Changes between Version 5 and Version 6 of InternalsMiscellany

May 10, 2009, 2:07:37 PM (10 years ago)

More stuff


  • InternalsMiscellany

    v5 v6  
    12= Assorted internals tidbits =
    3536  * x86: the FS register contains a pointer to the current TCR.
    3637  * x86: the TCR is defined in lisp-kernel/x86-constants32.h (struct tcr)
     39=== Memory allocation ===
     40Explanation by gb:
     42  Memory allocation is per-thread; a thread conses within a private "chunk" of memory by decrementing a per-thread pointer that starts at the high end of its current chunk and comparing that pointer to the low end of the chunk; if the pointer's above the limit, we use the memory, otherwise we need a new chunk:
     45   [21]    (subl ($ 7) (@ (% fs) 132))  ; subtract the size of a cons - the tag of a
     47                                        ; from the per-thread pointer
     48   [30]    (movl (@ (% fs) 132) (% temp0)) ; load the per-thread pointer into a temp
     50   [38]    (cmpl (@ (% fs) 136) (% temp0)) ; compare to limit
     51   [46]    (ja L50)                        ; continue if above limit
     52   [48]    (uuo-alloc)                     ; trap, get a new chunk
     54   [50]    (andb ($ 248) (@ (% fs) 132))   ; clear tag bits in thread-local storage
     55   [59]    (movl (% arg_y) (@ 3 (% temp0))) ; store car
     56   [62]    (movl (% arg_z) (@ -1 (% temp0))) ; store cdr
     57   [65]    (movl (% temp0) (% arg_z))      ; return cons cell
     60== Exception handling ==
     61The manual has some information on this. Here's some more.
     63=== UUOs (by gb) ===
     65==== Origin ====
     66On the DEC PDP-10, the acronym UUO stood for "Unimplemented User Operation"; UUOs were used to invoke system services and/or to invoke what we'd think of as exception handlers. [...] As it's used in CCL, the term just means "an illegal instruction that'll ultimately cause a lisp-aware handler function to be called."
     68==== Implementation details ====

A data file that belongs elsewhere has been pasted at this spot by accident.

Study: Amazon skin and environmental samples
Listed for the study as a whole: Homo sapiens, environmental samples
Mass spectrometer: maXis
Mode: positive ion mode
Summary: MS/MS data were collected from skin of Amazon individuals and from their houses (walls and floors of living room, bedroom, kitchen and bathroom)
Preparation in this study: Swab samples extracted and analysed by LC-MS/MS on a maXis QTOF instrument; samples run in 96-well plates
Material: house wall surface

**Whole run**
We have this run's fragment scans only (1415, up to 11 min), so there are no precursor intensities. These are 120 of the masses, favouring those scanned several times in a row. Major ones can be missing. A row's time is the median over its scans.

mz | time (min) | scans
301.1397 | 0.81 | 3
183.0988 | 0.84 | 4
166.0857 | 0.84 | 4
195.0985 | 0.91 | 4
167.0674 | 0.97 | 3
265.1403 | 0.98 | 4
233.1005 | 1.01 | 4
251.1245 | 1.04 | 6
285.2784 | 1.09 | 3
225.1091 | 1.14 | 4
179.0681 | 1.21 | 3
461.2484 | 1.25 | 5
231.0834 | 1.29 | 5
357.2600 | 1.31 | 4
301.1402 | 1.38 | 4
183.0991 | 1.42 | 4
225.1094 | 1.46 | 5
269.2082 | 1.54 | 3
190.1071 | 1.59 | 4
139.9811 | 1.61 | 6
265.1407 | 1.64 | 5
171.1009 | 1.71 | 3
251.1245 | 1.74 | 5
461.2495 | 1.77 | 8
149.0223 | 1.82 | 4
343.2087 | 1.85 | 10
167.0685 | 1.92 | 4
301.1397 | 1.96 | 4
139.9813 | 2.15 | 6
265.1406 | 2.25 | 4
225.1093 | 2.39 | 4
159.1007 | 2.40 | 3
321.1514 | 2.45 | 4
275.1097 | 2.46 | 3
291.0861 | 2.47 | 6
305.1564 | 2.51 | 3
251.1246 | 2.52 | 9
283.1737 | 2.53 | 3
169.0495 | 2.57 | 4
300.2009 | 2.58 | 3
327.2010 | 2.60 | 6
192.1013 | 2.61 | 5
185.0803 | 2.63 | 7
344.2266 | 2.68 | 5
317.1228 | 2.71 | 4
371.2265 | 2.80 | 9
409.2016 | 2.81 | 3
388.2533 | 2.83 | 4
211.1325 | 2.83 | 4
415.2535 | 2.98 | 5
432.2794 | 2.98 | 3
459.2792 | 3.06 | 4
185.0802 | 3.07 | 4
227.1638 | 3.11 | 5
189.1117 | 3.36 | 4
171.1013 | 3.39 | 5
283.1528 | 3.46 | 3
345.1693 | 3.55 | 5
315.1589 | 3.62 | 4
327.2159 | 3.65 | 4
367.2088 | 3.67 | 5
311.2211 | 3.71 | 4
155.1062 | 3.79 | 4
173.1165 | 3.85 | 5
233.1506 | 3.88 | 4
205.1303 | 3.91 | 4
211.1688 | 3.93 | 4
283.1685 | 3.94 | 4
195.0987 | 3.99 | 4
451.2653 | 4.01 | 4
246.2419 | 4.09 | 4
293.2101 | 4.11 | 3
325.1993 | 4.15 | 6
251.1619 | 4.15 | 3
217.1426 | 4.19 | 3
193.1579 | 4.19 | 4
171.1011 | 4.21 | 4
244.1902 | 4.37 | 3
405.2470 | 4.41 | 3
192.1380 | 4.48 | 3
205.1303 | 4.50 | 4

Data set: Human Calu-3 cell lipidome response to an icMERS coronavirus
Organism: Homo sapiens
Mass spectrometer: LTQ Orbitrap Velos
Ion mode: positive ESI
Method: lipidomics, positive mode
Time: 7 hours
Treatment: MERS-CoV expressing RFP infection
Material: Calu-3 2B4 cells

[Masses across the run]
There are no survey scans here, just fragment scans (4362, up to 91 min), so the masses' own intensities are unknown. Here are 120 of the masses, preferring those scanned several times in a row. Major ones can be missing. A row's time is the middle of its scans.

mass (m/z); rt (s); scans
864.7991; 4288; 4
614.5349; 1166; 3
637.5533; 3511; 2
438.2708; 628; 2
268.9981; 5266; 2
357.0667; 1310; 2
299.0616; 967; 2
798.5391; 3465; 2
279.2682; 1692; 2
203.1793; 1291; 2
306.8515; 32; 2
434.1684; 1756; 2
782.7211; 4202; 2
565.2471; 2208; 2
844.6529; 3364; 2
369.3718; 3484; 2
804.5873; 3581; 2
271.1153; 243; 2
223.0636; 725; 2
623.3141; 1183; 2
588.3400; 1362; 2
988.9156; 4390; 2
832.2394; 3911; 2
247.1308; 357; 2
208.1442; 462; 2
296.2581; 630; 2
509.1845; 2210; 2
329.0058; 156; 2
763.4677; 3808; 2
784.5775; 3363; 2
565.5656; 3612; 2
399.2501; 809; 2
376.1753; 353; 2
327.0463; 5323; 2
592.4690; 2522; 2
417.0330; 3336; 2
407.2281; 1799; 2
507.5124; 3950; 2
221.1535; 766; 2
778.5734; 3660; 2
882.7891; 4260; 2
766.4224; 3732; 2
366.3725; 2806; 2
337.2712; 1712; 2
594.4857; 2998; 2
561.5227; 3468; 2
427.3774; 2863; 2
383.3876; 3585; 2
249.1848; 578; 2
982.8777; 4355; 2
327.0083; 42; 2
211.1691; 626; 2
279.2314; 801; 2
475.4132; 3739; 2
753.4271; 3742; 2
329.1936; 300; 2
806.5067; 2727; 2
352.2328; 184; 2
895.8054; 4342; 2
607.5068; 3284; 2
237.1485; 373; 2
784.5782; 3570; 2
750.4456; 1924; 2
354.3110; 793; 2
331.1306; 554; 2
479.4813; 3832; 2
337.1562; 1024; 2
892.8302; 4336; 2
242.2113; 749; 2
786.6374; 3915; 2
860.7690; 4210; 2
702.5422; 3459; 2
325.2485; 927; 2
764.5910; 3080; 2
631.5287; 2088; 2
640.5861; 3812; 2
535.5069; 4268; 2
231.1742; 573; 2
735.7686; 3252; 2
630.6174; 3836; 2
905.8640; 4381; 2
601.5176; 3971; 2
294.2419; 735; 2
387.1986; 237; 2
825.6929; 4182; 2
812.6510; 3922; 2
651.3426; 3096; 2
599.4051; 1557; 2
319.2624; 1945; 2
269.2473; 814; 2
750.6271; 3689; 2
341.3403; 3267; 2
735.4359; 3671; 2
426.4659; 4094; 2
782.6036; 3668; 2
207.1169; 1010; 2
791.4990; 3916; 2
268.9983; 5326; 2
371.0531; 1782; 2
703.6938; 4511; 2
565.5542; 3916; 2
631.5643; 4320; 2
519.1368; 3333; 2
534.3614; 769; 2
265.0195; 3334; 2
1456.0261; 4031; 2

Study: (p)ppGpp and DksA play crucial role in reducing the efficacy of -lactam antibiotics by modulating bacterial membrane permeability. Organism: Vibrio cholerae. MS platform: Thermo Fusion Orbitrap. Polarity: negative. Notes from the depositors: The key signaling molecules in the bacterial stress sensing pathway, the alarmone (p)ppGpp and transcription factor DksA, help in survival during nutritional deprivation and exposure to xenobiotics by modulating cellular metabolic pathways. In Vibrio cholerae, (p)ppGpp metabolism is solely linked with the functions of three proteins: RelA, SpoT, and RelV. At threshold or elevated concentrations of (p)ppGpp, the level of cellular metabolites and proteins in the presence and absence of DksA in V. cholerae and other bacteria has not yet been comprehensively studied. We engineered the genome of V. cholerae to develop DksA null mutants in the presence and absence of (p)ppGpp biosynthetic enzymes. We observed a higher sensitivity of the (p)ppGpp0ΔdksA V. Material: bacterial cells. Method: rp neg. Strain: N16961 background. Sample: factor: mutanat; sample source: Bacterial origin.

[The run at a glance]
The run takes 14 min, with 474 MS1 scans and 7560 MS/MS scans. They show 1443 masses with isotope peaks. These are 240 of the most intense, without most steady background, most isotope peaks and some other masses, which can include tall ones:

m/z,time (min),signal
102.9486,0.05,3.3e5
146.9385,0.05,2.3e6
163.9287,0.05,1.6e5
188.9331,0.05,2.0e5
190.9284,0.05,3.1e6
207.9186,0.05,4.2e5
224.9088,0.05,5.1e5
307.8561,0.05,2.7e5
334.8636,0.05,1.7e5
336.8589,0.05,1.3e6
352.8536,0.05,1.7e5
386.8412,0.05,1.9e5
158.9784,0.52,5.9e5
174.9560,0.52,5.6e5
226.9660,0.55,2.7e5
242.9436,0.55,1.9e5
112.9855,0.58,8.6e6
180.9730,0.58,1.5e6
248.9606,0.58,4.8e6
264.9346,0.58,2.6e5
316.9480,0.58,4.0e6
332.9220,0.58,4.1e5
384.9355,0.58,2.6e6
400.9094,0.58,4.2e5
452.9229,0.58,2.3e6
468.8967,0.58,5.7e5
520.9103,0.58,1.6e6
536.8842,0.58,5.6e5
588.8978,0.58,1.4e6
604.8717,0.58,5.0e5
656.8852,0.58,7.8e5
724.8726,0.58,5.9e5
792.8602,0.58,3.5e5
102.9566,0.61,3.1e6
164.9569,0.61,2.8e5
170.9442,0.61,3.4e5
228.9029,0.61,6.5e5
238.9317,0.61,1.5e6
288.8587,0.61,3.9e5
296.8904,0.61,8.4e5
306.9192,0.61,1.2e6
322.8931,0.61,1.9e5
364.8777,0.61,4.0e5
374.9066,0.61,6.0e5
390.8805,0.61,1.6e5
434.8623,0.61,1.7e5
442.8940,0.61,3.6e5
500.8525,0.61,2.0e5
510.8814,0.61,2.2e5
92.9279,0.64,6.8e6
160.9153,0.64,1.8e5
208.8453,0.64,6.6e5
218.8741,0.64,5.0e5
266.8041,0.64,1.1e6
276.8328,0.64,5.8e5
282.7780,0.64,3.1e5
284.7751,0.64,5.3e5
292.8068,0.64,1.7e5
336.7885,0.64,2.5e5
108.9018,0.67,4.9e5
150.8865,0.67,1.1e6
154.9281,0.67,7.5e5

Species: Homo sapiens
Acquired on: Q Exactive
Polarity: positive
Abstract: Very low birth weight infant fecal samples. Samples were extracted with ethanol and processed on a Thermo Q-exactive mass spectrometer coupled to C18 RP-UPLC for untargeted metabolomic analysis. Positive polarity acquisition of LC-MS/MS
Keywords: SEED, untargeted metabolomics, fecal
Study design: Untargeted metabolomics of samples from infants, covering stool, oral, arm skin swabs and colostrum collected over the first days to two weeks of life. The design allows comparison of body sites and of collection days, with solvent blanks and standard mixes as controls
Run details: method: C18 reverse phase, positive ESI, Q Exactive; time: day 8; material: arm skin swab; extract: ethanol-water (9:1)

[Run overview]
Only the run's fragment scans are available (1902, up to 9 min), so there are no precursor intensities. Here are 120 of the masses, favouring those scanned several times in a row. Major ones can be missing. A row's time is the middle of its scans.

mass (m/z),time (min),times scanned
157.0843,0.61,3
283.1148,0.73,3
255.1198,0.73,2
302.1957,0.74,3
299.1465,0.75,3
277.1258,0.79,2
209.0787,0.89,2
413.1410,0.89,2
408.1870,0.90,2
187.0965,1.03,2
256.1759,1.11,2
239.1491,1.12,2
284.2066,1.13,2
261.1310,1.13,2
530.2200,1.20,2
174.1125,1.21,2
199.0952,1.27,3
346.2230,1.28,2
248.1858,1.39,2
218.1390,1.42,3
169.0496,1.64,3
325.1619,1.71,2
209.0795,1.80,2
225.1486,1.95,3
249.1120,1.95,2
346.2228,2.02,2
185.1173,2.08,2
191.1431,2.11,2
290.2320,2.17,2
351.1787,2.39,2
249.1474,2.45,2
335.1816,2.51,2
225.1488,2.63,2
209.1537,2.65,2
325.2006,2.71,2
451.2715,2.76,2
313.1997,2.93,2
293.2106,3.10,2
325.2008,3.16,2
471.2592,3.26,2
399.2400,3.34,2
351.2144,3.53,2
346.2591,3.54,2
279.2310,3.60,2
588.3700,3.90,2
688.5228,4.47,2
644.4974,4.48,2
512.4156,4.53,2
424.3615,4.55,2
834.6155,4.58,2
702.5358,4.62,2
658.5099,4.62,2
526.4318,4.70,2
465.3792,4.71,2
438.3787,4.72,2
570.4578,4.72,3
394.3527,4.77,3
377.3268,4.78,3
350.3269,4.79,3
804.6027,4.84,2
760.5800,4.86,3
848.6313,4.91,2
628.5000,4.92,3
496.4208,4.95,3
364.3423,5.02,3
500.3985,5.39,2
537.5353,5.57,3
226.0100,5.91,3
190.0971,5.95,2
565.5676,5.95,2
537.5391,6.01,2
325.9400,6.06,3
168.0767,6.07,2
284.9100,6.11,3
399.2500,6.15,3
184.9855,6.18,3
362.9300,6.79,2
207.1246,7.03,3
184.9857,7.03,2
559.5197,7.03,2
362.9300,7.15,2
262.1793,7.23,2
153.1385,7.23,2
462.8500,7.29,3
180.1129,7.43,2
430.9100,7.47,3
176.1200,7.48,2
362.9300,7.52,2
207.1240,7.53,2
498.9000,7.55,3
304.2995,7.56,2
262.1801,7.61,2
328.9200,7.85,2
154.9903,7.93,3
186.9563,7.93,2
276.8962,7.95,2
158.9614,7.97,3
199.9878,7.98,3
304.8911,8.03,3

69Executing an "int $n" (#xcd n) instruction transfers control to an
     70entry insome (incredibly complex and baroque) table of handlers
     71maintained by the chip.  The OS might use a few entries in this table
     72to implement system calls (though modern x86 CPUs often have faster
     73ways of doing system calls), and some entries are reserved for hardware-
     74related interrupts.
     76Trying to execute an "int $n" instruction that doesn't have a defined
     77entry in this table causes a General Protection Fault, and this
     78eventually causes (on Unix) a signal to be raised.  Exactly what
     79signal depends on the OS; there's a macro called SIGNUM_FOR_INTN_TRAP
     80defined conditionally in ccl/lisp-kernel/x86-exceptions.h that defines
     81this.  As you can see, it's generally overloaded on SIGBUS or SIGSEGV,
     82which usually indicates an addressing exception (yes, SIGILL would
     83make more sense, but since it involves a GP fault an undefined "int
     84$n" winds up taking the same path as a memory protection fault) and
     85we need to look at other arguments to the signal handler (as defined
     86by the IS_MAYBE_INT_TRAP macro: if IS_MAYBE_INT_TRAP is true, we believe
     87that we can look at the the byte that the PC in the signal context is
     88pointing to to see if it's #xcd; if not, the SIGSEGV or SIGBUS might
     89have been caused by trying to execute code at an unmapped address.)
     91We also use "ud2a" instructions (followed by a byte or more of data)
     92for similar purposes, but "int $n" is generally shorter; illegal
     93instructions that use the ud2a opcode (which generally -does- raise
     94SIGILL when executed) are sometimes called "xuuos" (eXtended UUOs).
     96Once in a while (when doing a port to a new OS), we've found that the
     97OS uses an interrupt that we've previously considered free for our
     98use, and have had to do things differently (reassign UUOs or avoid
     99emitting conflicting ones.)  I suppose that that could happen if we
     100ported to some other OS (NetBSD ?), but it's unlikely that x8632 OSes
     101will invoke new functionality via "int $n" (since other means of doing
     102system calls are generally faster/better.)  See the comment in x86-asm.lisp:
     104;;; DON'T use #xcd8x: doing so will make Mach angry and confused.